July 11, 2014
Twenty-First Century Oz!
Whether they’re admirers, appreciators, adulators, or some amalgam of any and all, Oz devotees have several things in common. One of these would be the general but genuine lack of any overwhelming need for outside validation. Coming to a love of Oz is a personal, emotional preoccupation and dedication, and while we fans are often able to happily find (and then bond with) others on the same page, those members of -- in L. Frank Baum's words -- "the great outside world" who would tease or taunt or malign us invariably fight a losing battle:
Ain’t nuthin’ gonna change US! J
Of course, Oz aficionados are buttressed by an apparently non-stop and ongoing world-wide fascination with so many different permutations of Baum’s original creation. I was reminded of this the other day when someone casually referenced last year's box office blockbuster, Oz the Great and Powerful.
That Disney production grossed nearly a half-billion dollars in its first three or four months of release. Its home video sales have added almost fifty million more to its total income. Apparently, the general public enjoyed the film; they overrode some critical apathy and subscribed instead to some critical praise -- and/or formed their own opinions after viewing the film. Thereafter, they also must have shared their enthusiasms, for cinema attendance reflected a definite level of pOZitive word of mouth.
I've seen "the Franco film" (to shorthand the title a bit) several times now -- on the big 3D screen and on home video. After a first viewing, in the theater, my initial on-the-way-home reaction was, "Well....B-minus. Maybe C-plus." But the motion picture refused to let go of my emotions and imagination. Over-night and into the next morning, I reflected again and again on different aspects of the story, its execution, the actors’ performances, the visual effects, and the project’s (however random) moments of "warmth and charmth."
After twelve on-and-off hours of such mental permeation, I'd considerably revised my initial reaction -- upward -- to an overall B-plus. And for those who as yet might not have seen it, I would recommend Oz the Great and Powerful for the sheer Ozzy envelopment it can provide.
Oh, there are problems -- no question. With thousands of would-be writers in the motion picture industry, it seems odd that comparatively few of them possess the ability to write humorous, in-character lines or create genuine and suitably comic situations. (That's a lack that even more heavily impacted the recent film, Legends of Oz: Dorothy's Return, which is the subject of a forthcoming blog.) After its wondrous opening credits and an exciting, engrossing, and beautifully envisioned Kansas sequence (sepia!), Oz the Great and Powerful hits a stretch of twenty-or-so underperforming minutes. Instead of adapting or expanding upon the glorious W. W. Denslow and John R. Neill designs in the original Oz book illustrations, Disney instead opted for a pastel vista that looks like an Easter Egg rendering of Peter Jackson's Middle-Earth. Story-wise, we're then saddled with Oscar Diggs' (blessedly mostly off-camera) seduction of the first two women he meets.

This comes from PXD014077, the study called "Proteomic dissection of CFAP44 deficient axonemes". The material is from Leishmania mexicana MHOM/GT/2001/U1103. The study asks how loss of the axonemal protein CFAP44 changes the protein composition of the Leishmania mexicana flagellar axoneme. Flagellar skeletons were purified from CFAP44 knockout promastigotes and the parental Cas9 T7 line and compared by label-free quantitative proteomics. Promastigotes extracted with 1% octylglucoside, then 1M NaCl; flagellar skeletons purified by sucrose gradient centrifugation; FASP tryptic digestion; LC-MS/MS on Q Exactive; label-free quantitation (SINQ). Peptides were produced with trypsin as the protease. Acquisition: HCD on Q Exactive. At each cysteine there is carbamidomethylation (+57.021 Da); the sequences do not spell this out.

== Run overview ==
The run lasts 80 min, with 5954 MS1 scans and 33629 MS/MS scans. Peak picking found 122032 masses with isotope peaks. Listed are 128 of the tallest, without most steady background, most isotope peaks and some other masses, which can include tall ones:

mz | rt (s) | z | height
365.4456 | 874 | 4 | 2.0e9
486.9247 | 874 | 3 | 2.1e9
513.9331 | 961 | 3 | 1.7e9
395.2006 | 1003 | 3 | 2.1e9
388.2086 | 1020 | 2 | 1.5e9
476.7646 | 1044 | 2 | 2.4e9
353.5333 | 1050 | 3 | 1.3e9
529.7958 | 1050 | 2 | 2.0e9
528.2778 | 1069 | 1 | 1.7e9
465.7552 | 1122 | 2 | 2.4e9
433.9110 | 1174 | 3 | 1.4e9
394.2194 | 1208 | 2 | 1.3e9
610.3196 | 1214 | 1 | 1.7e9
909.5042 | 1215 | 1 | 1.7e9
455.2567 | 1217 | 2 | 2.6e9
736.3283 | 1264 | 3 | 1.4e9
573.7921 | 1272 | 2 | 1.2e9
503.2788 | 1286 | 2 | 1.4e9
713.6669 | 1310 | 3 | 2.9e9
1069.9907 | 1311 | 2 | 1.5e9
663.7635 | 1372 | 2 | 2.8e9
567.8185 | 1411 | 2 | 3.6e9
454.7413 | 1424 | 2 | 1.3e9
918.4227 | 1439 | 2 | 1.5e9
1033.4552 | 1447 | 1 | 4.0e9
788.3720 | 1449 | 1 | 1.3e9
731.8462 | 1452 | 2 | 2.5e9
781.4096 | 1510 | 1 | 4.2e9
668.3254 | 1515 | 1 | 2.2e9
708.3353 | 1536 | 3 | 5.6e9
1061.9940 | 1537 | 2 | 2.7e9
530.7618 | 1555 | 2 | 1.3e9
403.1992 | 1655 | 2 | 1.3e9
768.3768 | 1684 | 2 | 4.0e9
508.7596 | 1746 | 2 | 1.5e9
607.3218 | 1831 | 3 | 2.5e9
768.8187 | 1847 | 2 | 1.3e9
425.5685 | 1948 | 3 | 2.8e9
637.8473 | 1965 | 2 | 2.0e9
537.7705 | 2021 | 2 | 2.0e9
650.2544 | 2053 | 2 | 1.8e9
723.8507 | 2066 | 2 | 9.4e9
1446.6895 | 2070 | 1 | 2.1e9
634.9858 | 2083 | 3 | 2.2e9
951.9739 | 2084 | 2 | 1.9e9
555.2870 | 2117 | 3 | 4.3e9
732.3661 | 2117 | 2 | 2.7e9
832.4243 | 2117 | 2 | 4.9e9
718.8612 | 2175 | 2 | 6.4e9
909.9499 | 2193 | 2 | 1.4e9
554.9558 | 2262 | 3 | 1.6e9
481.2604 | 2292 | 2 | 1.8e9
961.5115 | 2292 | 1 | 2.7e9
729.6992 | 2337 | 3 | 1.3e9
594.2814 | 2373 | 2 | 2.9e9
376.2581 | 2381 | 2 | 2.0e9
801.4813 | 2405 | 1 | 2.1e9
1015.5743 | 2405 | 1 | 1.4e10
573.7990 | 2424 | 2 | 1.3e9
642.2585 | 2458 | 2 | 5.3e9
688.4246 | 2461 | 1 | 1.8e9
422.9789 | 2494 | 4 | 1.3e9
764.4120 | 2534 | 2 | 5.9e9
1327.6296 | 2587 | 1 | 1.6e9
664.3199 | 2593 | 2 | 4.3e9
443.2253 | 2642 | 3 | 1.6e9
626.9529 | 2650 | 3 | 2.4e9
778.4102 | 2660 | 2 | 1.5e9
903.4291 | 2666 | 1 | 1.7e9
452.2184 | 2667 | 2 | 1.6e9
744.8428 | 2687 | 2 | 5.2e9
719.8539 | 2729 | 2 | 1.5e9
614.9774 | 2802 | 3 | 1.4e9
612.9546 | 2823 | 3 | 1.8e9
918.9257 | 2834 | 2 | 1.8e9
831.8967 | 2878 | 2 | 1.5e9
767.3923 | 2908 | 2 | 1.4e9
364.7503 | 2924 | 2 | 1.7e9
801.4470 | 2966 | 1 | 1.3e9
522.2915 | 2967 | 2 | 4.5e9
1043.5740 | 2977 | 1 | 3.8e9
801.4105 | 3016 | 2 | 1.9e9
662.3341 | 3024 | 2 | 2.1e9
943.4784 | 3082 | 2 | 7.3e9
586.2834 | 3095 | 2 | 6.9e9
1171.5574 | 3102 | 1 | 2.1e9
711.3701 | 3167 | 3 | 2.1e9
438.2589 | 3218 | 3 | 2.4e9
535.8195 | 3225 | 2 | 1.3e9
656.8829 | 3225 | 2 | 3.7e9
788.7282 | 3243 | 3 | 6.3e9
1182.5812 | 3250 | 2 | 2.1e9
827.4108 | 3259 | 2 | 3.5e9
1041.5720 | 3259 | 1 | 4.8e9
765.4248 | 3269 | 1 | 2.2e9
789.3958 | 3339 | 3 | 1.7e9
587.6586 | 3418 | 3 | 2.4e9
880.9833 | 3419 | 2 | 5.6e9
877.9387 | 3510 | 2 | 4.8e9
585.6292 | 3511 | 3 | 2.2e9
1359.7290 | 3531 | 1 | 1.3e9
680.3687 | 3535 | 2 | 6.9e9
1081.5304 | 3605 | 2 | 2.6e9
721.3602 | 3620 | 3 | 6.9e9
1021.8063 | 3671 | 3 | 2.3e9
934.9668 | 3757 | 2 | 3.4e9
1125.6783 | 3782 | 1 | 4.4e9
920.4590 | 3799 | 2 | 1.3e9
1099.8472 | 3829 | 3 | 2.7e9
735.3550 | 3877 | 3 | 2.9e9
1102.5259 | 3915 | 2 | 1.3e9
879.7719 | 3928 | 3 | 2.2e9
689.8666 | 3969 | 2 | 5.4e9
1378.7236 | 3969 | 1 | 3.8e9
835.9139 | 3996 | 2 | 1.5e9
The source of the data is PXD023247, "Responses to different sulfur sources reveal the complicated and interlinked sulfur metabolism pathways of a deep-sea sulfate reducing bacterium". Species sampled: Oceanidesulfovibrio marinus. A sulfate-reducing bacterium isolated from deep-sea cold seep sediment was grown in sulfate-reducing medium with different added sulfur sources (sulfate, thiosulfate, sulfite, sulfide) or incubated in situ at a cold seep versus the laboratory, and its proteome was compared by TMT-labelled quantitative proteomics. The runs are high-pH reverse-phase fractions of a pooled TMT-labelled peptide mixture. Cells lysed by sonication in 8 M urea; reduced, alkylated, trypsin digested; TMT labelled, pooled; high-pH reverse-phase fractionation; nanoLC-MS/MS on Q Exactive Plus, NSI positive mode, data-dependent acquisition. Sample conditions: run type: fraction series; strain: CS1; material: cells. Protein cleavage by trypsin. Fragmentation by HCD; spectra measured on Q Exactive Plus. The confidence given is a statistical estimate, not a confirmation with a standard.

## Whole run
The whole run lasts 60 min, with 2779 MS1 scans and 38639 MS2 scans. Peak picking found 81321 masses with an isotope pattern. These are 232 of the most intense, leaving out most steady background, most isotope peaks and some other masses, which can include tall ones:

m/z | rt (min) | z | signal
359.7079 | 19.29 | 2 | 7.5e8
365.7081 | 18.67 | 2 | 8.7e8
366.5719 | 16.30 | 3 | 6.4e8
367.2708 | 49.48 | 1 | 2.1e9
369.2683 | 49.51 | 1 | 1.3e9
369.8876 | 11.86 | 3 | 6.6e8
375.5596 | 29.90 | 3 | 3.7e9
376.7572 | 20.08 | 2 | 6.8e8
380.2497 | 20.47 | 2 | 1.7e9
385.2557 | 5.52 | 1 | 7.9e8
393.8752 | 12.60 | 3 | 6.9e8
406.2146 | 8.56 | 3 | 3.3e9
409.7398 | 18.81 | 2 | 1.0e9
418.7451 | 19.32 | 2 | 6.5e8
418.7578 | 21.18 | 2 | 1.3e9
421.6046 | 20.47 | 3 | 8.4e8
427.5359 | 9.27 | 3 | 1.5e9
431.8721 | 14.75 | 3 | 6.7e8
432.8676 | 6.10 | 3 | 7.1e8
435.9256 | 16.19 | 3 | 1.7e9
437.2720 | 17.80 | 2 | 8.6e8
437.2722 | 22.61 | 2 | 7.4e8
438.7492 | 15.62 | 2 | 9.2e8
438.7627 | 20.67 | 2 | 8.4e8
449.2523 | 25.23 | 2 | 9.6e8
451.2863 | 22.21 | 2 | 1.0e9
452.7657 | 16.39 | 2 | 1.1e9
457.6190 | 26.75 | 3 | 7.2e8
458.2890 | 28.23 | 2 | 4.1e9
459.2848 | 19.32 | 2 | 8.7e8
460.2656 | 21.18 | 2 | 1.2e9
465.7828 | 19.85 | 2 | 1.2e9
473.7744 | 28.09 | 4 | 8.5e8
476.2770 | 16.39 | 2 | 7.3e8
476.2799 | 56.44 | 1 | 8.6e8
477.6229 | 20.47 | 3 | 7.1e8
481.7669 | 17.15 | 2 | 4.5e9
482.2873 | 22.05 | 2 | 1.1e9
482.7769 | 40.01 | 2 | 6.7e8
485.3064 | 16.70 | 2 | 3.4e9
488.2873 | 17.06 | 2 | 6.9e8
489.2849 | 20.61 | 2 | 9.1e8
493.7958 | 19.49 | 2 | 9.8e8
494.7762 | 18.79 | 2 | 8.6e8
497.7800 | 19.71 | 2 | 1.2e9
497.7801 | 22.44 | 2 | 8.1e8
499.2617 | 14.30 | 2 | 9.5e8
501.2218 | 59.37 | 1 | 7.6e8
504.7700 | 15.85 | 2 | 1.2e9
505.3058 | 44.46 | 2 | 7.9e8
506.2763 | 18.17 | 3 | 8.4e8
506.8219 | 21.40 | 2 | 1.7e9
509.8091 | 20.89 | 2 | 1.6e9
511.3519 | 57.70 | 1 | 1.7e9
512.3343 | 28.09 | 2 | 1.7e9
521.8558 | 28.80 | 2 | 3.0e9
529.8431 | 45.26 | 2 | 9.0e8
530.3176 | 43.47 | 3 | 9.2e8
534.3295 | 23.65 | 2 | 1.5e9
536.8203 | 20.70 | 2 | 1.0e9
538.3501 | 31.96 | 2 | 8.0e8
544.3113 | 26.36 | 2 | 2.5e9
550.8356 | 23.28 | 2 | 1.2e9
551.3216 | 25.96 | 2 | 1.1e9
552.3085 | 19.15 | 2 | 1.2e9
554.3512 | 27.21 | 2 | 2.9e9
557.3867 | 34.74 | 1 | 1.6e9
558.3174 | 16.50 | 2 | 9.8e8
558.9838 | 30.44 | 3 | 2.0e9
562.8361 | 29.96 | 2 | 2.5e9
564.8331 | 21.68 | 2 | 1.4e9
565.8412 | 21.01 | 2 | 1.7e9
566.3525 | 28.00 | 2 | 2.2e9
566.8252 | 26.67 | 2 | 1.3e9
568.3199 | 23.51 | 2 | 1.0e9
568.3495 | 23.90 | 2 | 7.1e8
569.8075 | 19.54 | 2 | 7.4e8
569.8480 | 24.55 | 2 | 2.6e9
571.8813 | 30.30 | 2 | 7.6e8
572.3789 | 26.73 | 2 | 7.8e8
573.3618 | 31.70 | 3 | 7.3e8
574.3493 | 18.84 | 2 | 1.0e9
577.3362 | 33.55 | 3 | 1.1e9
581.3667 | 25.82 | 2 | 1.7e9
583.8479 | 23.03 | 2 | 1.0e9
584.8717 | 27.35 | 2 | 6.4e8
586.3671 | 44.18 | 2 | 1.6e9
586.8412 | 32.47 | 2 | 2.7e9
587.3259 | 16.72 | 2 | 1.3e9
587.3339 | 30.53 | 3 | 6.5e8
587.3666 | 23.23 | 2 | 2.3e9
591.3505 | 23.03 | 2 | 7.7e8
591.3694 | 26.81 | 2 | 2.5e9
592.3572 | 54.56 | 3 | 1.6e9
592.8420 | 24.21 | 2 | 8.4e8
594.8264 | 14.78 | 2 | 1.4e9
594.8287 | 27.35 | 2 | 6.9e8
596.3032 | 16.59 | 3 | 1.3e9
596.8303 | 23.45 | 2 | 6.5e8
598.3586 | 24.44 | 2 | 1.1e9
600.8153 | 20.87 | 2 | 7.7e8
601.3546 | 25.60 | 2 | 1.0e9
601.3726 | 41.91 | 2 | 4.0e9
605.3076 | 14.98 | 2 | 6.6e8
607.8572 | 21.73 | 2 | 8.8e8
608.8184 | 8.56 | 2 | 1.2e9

There are, to be sure, some fleeting, redeeming moments therein: the sudden threat of a winged monkey; the rescue of the more genteel monkey, diminutive Finley; and some of the distant and interior views (ah, that treasure room!) of the Emerald City. And the picture swings back into a brighter, more involving tempo once Diggs and Finley set off on their journey, help the spunky China Girl, and become embroiled with Glinda and her sage, for-good machinations. The Wizard's subsequent expansion of his Kansas humbuggery to commandeer the capital and banish the wicked witches is in the very, very best of Baum tradition. And the closing sequence in which teamwork and personal commitment is movingly acknowledged by the protagonists makes for a happy and reasonably satisfying ending.
Franco's performance has strengths and lulls, as well, but his Wizard is unquestionably possessed of enough personal charisma to save a country or waylay a wench. Mila Kunis, Rachel Weisz, and Michelle Williams as the Witches of Oz are as effective as can be, even when the script doesn’t always offer them much in the way of character delineation and motivation. Zach Braff demonstrates a happy dedication to both his in-the-flesh Kansas adjunct and voice-over work as Finley; Joey King is even more poignant and pithy in the (better written) dual role of Kansas waif and Ozian figurine.
So…I more than liked the picture. I look forward to future viewings. I would pray for an even more entertaining – i.e., funny (at least in part) – and Oz-centric sequel. But far beyond my own enjoyment, I like the fact that people turned out to pay to see Oz the Great and Powerful. Its financial success – along with that of Wicked (now in its eleventh year as a stage sensation), the 2013 3D/IMAX adaptation of Metro-Goldwyn-Mayer Wizard of Oz of 1939, and (on a smaller scale) last month’s successful Oz festivals in Chittenango, NY, and Grand Rapids, MN – are cheerful proof of the never-ending appeal of the land we love.
Or, to paraphrase the great Ira Gershwin: “It’s very clear….our Oz is here to stay.”
Article by John Fricke